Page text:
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The "Unidentified" Gun of Kashmir

The "Unidentified" Gun of Kashmir

May 21 On 21st May, 1990 three gunmen entered inside the bedroom of the Mirwaiz e Kashmir, Moulvi Mohammed Farooq who had refused security, and shot him dead. Mirwaiz had...

Qoum Ke Shaheedo, Goor Goor Karyo: The First Death During CASO

Qoum Ke Shaheedo, Goor Goor Karyo: The First Death During CASO Featured

The KAS aspirant who wanted to serve his poor parents is shot dead

June 7

A village more than 50 kilometers away from Srinagar, Ganopora, made headlines all over Kashmir, amongst the violence that has gripped the valley from far north to down South. The cordon and Search operations have become a daily affair and so has the stone throwing for disruption of the same. Recently, at least, 20 villages were besieged in the Shopian district of Southern Kashmir after militant videos surfaced over the internet and army alleged it was shot in Shopian.

Demonstrators on the way to Shopian have erected barricades with piles of tree trunks, heavy stones to keep the paramilitary troopers away from the area.  The anger on both sides is palpable and then, a bang, the sound of tear gas canisters being fired pierces the air.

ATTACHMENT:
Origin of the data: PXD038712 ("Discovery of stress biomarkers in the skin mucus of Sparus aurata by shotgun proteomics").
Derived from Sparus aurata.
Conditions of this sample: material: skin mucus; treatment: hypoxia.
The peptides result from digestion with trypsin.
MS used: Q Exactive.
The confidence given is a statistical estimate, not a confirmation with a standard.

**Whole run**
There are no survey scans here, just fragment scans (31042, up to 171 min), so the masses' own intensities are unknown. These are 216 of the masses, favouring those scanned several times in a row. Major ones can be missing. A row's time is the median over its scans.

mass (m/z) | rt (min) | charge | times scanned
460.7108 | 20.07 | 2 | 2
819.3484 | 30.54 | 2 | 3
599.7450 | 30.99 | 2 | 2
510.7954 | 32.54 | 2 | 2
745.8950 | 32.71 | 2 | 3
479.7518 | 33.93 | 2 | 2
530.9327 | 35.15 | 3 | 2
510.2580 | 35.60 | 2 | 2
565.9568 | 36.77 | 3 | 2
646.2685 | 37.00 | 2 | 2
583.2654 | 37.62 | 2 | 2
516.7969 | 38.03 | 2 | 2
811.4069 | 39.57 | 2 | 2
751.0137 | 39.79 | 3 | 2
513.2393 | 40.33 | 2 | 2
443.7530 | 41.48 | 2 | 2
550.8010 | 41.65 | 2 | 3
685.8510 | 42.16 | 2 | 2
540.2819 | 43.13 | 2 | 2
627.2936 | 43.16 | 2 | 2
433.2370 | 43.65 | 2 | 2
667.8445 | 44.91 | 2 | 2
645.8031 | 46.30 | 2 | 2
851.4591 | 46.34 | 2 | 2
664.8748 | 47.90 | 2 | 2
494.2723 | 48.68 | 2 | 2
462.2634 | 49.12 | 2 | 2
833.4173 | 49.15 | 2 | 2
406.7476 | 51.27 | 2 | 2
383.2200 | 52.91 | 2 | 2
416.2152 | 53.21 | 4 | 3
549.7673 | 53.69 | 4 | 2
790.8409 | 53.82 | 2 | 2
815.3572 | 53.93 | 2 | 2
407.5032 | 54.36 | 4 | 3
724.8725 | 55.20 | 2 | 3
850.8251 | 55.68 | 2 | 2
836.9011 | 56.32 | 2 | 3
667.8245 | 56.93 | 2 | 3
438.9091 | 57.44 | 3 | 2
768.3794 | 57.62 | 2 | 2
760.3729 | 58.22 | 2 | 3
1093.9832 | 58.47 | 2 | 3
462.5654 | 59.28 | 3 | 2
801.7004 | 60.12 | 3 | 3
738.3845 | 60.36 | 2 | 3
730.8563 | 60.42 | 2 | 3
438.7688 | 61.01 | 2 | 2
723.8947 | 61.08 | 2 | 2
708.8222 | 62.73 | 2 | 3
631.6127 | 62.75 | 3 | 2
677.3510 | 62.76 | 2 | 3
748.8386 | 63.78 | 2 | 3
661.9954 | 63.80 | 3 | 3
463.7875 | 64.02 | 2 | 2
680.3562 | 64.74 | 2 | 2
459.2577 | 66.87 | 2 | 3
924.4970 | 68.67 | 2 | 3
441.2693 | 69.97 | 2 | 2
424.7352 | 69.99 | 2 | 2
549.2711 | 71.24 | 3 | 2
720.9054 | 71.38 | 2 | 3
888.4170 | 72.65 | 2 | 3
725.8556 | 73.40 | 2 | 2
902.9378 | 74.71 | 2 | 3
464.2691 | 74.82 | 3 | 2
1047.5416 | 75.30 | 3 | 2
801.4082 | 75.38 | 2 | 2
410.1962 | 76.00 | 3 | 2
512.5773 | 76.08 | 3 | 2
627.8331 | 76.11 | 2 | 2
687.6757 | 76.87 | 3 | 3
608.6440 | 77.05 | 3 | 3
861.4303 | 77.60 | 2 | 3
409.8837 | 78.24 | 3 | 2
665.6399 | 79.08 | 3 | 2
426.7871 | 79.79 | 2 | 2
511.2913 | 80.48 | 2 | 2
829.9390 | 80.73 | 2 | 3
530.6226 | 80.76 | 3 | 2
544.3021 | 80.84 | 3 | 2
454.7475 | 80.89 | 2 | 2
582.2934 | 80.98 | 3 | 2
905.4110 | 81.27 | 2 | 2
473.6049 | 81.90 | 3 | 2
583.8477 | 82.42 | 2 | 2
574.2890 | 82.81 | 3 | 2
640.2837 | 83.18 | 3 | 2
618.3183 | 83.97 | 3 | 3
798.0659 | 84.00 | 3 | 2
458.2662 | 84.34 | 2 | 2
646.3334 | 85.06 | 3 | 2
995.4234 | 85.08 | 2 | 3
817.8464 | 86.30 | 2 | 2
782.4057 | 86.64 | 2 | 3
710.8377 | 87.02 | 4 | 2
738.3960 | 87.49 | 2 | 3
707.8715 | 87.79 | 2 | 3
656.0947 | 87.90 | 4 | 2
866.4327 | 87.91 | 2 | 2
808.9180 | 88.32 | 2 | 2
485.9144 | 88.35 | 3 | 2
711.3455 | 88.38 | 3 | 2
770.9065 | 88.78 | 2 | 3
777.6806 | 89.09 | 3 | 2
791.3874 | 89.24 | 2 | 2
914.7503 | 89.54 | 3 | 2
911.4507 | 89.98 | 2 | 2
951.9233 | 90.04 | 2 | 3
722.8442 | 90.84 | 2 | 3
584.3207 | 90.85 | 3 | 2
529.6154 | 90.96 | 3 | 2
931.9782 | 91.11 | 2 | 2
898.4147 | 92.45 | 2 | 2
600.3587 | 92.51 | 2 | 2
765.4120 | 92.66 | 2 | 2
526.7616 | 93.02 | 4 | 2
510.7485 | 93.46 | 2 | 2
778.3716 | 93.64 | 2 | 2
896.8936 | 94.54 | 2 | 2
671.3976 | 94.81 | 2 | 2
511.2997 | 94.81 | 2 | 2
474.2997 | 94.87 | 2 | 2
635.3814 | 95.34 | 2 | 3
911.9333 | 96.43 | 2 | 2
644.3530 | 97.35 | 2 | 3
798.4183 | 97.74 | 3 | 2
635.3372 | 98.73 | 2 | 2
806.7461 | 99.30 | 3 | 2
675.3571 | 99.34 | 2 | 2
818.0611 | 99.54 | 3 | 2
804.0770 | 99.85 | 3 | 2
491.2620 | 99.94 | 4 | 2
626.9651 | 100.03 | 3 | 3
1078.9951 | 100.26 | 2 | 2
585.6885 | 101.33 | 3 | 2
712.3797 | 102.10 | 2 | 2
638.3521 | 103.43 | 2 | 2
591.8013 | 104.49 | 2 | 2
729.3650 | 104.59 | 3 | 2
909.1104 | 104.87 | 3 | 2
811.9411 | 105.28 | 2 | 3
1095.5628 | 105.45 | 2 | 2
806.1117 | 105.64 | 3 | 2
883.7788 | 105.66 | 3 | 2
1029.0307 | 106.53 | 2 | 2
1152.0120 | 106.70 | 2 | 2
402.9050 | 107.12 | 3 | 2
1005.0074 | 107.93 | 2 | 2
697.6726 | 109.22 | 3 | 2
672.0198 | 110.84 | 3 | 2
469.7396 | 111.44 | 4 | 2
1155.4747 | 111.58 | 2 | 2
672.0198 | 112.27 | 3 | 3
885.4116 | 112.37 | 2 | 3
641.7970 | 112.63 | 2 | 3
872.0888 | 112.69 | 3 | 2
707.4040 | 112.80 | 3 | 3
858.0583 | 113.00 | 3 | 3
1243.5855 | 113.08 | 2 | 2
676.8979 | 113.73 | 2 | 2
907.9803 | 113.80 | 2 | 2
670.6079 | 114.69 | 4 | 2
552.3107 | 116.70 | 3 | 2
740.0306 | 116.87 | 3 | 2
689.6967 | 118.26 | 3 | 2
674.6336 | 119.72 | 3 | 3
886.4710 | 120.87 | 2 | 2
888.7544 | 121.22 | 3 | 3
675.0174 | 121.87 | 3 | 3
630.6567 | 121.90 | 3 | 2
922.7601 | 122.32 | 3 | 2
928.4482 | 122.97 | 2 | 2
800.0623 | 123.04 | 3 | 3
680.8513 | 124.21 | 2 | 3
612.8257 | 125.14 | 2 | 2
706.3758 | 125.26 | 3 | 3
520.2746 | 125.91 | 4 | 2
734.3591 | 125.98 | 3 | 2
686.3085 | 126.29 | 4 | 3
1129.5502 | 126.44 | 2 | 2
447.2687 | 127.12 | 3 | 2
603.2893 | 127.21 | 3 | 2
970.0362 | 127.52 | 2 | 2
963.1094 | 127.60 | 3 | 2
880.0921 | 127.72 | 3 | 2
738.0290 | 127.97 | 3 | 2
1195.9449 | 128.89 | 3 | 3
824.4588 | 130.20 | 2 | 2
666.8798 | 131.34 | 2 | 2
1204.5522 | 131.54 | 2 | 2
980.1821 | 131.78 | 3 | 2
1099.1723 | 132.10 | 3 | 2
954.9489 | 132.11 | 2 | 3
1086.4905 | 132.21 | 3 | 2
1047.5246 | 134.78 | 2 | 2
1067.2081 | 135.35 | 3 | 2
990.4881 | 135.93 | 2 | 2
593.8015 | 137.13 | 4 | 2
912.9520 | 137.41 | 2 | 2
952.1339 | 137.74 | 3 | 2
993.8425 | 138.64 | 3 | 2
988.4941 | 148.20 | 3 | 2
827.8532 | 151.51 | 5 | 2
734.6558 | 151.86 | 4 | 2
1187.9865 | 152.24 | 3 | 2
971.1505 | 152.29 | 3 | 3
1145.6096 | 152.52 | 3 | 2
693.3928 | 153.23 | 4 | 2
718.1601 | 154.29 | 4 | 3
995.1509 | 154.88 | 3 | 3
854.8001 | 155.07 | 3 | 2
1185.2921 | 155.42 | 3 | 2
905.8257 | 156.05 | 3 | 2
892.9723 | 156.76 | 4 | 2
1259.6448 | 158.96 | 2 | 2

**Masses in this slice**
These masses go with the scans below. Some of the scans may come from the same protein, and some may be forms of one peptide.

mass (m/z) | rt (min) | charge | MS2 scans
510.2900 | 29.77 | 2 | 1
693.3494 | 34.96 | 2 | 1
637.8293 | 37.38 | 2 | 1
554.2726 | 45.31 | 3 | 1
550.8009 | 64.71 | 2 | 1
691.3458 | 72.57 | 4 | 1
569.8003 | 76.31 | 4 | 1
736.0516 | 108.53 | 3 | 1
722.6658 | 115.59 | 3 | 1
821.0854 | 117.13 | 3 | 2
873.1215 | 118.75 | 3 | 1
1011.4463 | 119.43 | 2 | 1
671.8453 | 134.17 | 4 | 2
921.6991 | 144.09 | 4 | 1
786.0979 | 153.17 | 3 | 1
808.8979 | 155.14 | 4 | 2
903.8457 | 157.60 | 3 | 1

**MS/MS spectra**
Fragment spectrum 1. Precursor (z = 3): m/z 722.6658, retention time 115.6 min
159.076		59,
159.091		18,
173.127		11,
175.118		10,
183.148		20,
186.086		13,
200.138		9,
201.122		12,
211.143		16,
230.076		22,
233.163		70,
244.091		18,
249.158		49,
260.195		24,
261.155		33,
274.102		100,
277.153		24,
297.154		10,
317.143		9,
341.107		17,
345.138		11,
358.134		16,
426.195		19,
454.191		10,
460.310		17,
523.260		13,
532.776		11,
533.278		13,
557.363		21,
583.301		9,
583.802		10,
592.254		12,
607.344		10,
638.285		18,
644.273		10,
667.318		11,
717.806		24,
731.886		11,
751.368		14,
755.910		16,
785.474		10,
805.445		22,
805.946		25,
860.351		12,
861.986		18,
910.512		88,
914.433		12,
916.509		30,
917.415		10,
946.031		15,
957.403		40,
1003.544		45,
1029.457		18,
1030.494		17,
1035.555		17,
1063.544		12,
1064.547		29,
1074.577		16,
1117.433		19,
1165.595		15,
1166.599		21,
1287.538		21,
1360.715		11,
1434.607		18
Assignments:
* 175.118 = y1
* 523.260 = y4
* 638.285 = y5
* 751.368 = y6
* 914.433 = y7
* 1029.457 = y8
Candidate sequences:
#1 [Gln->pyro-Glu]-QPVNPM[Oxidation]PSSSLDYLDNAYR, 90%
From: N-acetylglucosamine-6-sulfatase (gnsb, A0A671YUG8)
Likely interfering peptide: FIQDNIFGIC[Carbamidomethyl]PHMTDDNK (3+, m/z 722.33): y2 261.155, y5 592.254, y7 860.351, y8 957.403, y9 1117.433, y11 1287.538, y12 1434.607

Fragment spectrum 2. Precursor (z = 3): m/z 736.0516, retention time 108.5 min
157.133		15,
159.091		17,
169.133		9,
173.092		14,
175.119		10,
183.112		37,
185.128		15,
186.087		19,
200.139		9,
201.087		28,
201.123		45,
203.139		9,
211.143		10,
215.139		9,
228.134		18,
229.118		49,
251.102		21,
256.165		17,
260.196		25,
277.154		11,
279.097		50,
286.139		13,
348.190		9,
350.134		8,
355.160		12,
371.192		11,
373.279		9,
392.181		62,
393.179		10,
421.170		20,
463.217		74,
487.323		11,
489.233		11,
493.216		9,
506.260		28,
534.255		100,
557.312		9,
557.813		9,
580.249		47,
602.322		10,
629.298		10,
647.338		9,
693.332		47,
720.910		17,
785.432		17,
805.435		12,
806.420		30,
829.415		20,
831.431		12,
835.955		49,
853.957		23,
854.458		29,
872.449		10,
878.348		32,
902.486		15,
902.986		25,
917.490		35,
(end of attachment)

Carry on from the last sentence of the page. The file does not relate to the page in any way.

Late Tuesday, Army launched a cordon and search operation in Ganopra area of Shopian. Locals gathered disrupting the army operations, bullets were fired, it was Aadil Farooq aged 20 who was shot at and fell on the ground, reports said. Walking through the mazes of the area, I saw dozens of banners in support of militants erected in the in-routes of Shopian.  When I reached Ganopora, hundreds of mourning women had gathered at the one-Storeyed house of Farooq Ahmed Magray. Men had gathered in a small tent where a preacher said “The gardens of paradise await the martyr.”

The Friends of Aadil Farooq had all gathered outside the house in disbelief. “We all throw stones, but him, he had never picked any. Yesterday, he came out with us, he was near a shop when he was targeted, the army man targeted him, because he was the only one who was constantly at the shop, all others chasing and being chased. He was spotted and then there was a loud bang and down he fell. When we reached the hospital, he was declared dead” a friend says.  Aadil's death sparked widespread anger, with thousands of demonstrators shouting slogans, "Go India, go back" and "We want freedom", as they marched with the boy's body. Thousands of people including women gathered early morning today to bid farewell to the ‘martyr’ at his funeral. Women later marched towards his house singing songs of bravery, “Qoum Ke Shaheedo, Goor Goor Karyo” (Farewell oh martyr of the motherland).